Bladder Cancer Treatment

Bladder cancer happens when abnormal cancerous cells develop in the bladder. They can be benign or malignant. Malignant cancer can be life-threatening as they spread quickly inside the body. Not receiving proper treatment for bladder cancer can damage tissues and organs and spread to other parts of the body.

Bladder cancer happens to be the fourth most widespread cancer in men. Men have a greater chance of developing it than women. The number of cases affecting men has been stable in all these years but those affecting women have fallen. Hence, 

What is Bladder Cancer? 

Bladder Cancer usually begins in the transitional epithelium cells that line the bladder. Most of these cases are treated at an early stage when it is highly treatable. It can be life-threatening if not treated.

The risk of bladder cancer increases with age, and 90% of patients who are diagnosed with bladder cancer are aged over 55 years. There are various types of bladder cancer, but the most common among them are urothelial and transitional cell carcinoma. 

Treatment available for Bladder Cancer

The treatment of bladder cancer depends upon its size, whether it has spread, the type you have, what the cancer cells look like, and your general health. Bladder cancer treatment varies with different stages. They are: 

  • Early Bladder Cancer – In early bladder cancer, the cancer cells are only in the inner lining of the bladder. Usually, surgery can remove cancer followed by chemotherapy. 
  • Invasive Bladder Cancer  – Invasive bladder cancer has spread into our through the muscle layer of the bladder. The main treatments cover surgery or radiotherapy or chemotherapy and radiotherapy simultaneously. 

1. Surgery 

Surgery is the extraction of the tumor and some neighboring healthful tissue during an operation. There are several prototypes of cryosurgery for bladder cancer. Your physician will recommend a specific surgery based on the stage and grade of the disease.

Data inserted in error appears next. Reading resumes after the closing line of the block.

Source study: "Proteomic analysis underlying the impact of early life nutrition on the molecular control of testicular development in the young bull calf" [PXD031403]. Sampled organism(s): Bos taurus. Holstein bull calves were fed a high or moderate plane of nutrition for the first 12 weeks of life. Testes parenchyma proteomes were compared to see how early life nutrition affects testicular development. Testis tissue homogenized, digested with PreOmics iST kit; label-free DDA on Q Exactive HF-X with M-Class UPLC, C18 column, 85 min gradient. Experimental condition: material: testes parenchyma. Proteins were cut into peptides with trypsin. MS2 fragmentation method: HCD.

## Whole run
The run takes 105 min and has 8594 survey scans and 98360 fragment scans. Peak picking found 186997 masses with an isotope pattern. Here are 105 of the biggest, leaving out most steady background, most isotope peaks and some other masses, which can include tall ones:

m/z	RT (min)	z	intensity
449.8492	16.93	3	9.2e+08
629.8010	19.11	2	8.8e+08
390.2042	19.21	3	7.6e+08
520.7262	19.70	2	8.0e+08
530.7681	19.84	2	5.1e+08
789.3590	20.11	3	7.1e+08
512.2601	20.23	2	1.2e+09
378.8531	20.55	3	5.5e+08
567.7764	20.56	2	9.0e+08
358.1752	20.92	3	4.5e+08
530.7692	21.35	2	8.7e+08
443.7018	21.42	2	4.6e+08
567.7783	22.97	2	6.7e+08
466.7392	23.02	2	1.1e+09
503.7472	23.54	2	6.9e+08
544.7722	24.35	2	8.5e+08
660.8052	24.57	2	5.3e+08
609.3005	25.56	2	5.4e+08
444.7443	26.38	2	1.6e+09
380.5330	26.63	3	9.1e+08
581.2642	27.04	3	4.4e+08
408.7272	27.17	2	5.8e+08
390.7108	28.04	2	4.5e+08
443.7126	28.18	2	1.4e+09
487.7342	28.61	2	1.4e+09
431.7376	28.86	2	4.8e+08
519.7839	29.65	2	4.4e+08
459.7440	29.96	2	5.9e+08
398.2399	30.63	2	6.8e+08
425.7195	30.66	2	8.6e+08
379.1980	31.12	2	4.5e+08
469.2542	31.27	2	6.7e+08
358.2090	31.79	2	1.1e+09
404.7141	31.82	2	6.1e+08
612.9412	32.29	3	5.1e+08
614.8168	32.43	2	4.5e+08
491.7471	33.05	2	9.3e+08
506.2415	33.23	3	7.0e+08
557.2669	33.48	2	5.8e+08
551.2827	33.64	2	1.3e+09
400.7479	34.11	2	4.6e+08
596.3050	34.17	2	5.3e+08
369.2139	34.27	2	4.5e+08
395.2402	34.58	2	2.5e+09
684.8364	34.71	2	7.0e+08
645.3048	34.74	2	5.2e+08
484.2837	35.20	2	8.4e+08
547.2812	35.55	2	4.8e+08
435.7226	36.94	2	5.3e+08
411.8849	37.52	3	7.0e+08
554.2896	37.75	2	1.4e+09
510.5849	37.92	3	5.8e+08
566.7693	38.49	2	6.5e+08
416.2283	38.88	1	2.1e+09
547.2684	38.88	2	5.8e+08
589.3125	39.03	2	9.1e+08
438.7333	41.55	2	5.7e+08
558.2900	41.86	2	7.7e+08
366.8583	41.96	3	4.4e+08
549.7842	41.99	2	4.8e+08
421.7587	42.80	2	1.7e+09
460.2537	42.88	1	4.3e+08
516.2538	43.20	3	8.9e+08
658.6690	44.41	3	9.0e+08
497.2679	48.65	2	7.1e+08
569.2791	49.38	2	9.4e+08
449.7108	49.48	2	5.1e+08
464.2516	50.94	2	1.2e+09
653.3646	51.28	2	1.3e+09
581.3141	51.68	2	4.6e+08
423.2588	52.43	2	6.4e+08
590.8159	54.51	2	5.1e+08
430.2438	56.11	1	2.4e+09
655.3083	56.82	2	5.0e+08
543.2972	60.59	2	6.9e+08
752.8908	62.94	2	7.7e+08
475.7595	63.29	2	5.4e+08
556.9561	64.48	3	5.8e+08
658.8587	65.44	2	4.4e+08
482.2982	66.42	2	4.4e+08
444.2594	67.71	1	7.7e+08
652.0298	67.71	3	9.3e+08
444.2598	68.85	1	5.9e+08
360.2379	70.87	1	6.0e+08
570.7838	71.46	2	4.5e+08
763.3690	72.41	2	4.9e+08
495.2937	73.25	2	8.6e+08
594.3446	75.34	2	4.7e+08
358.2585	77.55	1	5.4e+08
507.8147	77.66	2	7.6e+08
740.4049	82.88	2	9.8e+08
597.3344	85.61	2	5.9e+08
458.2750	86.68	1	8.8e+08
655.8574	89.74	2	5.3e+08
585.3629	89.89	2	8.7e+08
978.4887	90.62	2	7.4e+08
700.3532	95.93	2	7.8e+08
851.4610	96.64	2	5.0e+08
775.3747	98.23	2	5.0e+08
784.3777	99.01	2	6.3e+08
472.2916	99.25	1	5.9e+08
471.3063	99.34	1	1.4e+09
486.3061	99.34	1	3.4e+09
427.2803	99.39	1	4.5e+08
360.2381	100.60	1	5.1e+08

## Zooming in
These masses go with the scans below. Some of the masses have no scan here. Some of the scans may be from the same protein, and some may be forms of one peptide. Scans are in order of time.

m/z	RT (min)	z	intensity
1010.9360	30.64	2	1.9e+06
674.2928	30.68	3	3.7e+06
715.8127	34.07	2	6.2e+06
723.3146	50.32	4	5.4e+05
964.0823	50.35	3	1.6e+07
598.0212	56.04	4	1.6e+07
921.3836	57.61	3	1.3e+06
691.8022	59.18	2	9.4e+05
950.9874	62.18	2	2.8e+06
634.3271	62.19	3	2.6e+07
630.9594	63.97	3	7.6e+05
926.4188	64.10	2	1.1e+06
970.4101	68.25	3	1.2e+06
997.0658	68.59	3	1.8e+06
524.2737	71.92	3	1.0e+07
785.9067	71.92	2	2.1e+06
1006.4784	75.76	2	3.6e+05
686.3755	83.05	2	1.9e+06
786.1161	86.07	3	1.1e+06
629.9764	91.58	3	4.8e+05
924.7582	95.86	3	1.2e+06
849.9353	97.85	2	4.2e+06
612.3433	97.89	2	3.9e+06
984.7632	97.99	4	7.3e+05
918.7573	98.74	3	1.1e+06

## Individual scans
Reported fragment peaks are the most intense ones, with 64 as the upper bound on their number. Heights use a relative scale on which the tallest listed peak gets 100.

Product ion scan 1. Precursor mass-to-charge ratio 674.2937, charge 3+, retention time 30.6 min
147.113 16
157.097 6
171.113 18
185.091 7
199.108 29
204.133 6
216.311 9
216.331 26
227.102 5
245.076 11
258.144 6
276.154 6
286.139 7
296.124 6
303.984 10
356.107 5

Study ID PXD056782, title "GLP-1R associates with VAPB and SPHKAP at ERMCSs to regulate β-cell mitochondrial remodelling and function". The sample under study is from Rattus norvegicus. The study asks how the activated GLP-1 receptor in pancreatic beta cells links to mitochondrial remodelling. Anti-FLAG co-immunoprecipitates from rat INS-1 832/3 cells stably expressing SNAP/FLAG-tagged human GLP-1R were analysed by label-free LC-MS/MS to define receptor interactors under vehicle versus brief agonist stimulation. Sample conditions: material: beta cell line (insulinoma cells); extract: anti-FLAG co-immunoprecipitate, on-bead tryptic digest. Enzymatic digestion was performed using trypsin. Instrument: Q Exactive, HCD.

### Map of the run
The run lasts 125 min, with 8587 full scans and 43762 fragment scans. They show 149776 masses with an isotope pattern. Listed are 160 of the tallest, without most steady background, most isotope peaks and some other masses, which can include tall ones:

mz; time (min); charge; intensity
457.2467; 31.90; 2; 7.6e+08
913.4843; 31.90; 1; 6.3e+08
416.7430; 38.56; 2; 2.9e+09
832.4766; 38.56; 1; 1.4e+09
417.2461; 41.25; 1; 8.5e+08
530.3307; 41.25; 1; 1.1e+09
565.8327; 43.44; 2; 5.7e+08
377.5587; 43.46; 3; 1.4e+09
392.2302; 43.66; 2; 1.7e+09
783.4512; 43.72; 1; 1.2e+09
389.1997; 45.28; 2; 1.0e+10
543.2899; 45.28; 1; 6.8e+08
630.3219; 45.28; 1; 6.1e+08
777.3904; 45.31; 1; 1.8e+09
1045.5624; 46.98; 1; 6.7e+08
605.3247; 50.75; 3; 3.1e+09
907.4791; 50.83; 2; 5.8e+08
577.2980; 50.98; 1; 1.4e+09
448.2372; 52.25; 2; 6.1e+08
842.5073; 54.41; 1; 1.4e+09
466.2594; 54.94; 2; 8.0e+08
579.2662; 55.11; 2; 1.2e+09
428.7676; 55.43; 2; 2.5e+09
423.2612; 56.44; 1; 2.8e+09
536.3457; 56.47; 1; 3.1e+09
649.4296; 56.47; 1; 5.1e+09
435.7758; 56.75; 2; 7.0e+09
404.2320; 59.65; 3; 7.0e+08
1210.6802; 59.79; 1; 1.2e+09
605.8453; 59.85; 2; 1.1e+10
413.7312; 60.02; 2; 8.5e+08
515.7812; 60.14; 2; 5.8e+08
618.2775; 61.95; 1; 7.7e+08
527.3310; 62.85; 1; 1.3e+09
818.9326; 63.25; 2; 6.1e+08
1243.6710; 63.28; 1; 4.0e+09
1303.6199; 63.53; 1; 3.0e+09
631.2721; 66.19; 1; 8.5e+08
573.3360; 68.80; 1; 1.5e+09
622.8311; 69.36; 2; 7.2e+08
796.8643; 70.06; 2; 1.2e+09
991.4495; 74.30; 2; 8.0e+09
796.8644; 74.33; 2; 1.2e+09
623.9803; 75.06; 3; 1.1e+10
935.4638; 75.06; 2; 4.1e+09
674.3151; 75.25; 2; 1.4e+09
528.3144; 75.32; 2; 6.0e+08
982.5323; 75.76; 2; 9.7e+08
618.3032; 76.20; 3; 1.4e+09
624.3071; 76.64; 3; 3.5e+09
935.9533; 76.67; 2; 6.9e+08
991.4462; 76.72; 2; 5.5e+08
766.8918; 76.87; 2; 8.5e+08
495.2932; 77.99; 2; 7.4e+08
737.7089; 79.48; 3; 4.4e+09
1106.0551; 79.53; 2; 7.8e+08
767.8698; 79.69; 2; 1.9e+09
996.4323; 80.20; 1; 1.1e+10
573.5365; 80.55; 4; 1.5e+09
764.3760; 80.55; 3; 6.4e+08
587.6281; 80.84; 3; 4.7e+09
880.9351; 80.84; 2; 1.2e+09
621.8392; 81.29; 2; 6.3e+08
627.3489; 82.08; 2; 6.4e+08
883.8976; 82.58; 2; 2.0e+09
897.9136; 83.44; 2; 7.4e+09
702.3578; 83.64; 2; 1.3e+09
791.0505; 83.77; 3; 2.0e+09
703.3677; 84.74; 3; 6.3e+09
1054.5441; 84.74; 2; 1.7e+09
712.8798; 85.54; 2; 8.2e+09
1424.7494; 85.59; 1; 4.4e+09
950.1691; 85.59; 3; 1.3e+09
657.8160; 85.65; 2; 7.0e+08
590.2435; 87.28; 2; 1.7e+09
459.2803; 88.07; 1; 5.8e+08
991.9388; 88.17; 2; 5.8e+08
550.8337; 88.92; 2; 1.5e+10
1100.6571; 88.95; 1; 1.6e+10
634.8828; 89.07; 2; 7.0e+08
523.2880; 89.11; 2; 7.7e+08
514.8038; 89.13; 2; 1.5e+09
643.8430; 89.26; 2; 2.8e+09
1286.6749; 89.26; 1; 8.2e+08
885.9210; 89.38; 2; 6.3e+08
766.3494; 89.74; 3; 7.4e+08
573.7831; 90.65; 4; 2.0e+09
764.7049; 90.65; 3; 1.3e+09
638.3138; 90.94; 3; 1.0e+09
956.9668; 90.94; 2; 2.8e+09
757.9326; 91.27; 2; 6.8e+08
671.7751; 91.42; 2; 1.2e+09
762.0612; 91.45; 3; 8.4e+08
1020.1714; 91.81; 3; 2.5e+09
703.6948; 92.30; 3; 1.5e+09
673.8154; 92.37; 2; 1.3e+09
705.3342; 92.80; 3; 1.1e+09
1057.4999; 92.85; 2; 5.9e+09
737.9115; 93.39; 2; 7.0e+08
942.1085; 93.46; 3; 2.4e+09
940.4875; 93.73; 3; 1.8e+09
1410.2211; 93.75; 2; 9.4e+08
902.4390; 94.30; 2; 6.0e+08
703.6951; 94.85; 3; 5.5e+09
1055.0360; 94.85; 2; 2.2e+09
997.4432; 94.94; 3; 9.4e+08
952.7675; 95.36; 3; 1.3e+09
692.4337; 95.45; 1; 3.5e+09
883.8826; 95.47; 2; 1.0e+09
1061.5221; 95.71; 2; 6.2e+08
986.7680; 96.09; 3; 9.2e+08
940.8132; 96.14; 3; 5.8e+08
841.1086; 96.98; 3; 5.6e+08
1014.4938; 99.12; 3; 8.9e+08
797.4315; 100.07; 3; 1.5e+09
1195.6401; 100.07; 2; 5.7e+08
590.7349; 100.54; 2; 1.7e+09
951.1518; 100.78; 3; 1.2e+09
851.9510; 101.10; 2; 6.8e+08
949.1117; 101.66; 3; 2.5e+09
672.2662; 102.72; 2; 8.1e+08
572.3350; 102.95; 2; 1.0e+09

2. Chemotherapy 

Chemotherapy is the usage of drugs to suppress cancer cells. It usually stops the cancer cells from growing, dividing, and making more cells. A chemotherapy schedule typically consists of a specific number of cycles over a period of time. A patient may receive one drug at a time or a combination of different drugs given at the same time. 

3. Immunotherapy 

Immunotherapy is also biologic therapy which is designed to boost the body’s natural immune system to fight cancer. It uses materials either by the body or in a laboratory to improve, target, or restore immune system function. It is given locally or throughout the body. 

4. Targeted Therapy 

Targeted therapy is a procedure that targets cancer’s specific genes, proteins, or the tissue environment that contributes to cancer growth and survival. Also, this type of treatment hinders the tumor growth and lay of cancer cells while restricting the damage to healthy cells. 

5. Radiation Therapy 

Radiation Therapy is the practice of high-energy x-rays or different particles to defeat cancer. 

Recovery from bladder cancer is not always possible. So, if cancer is advanced or beyond control then it is called advanced or terminal.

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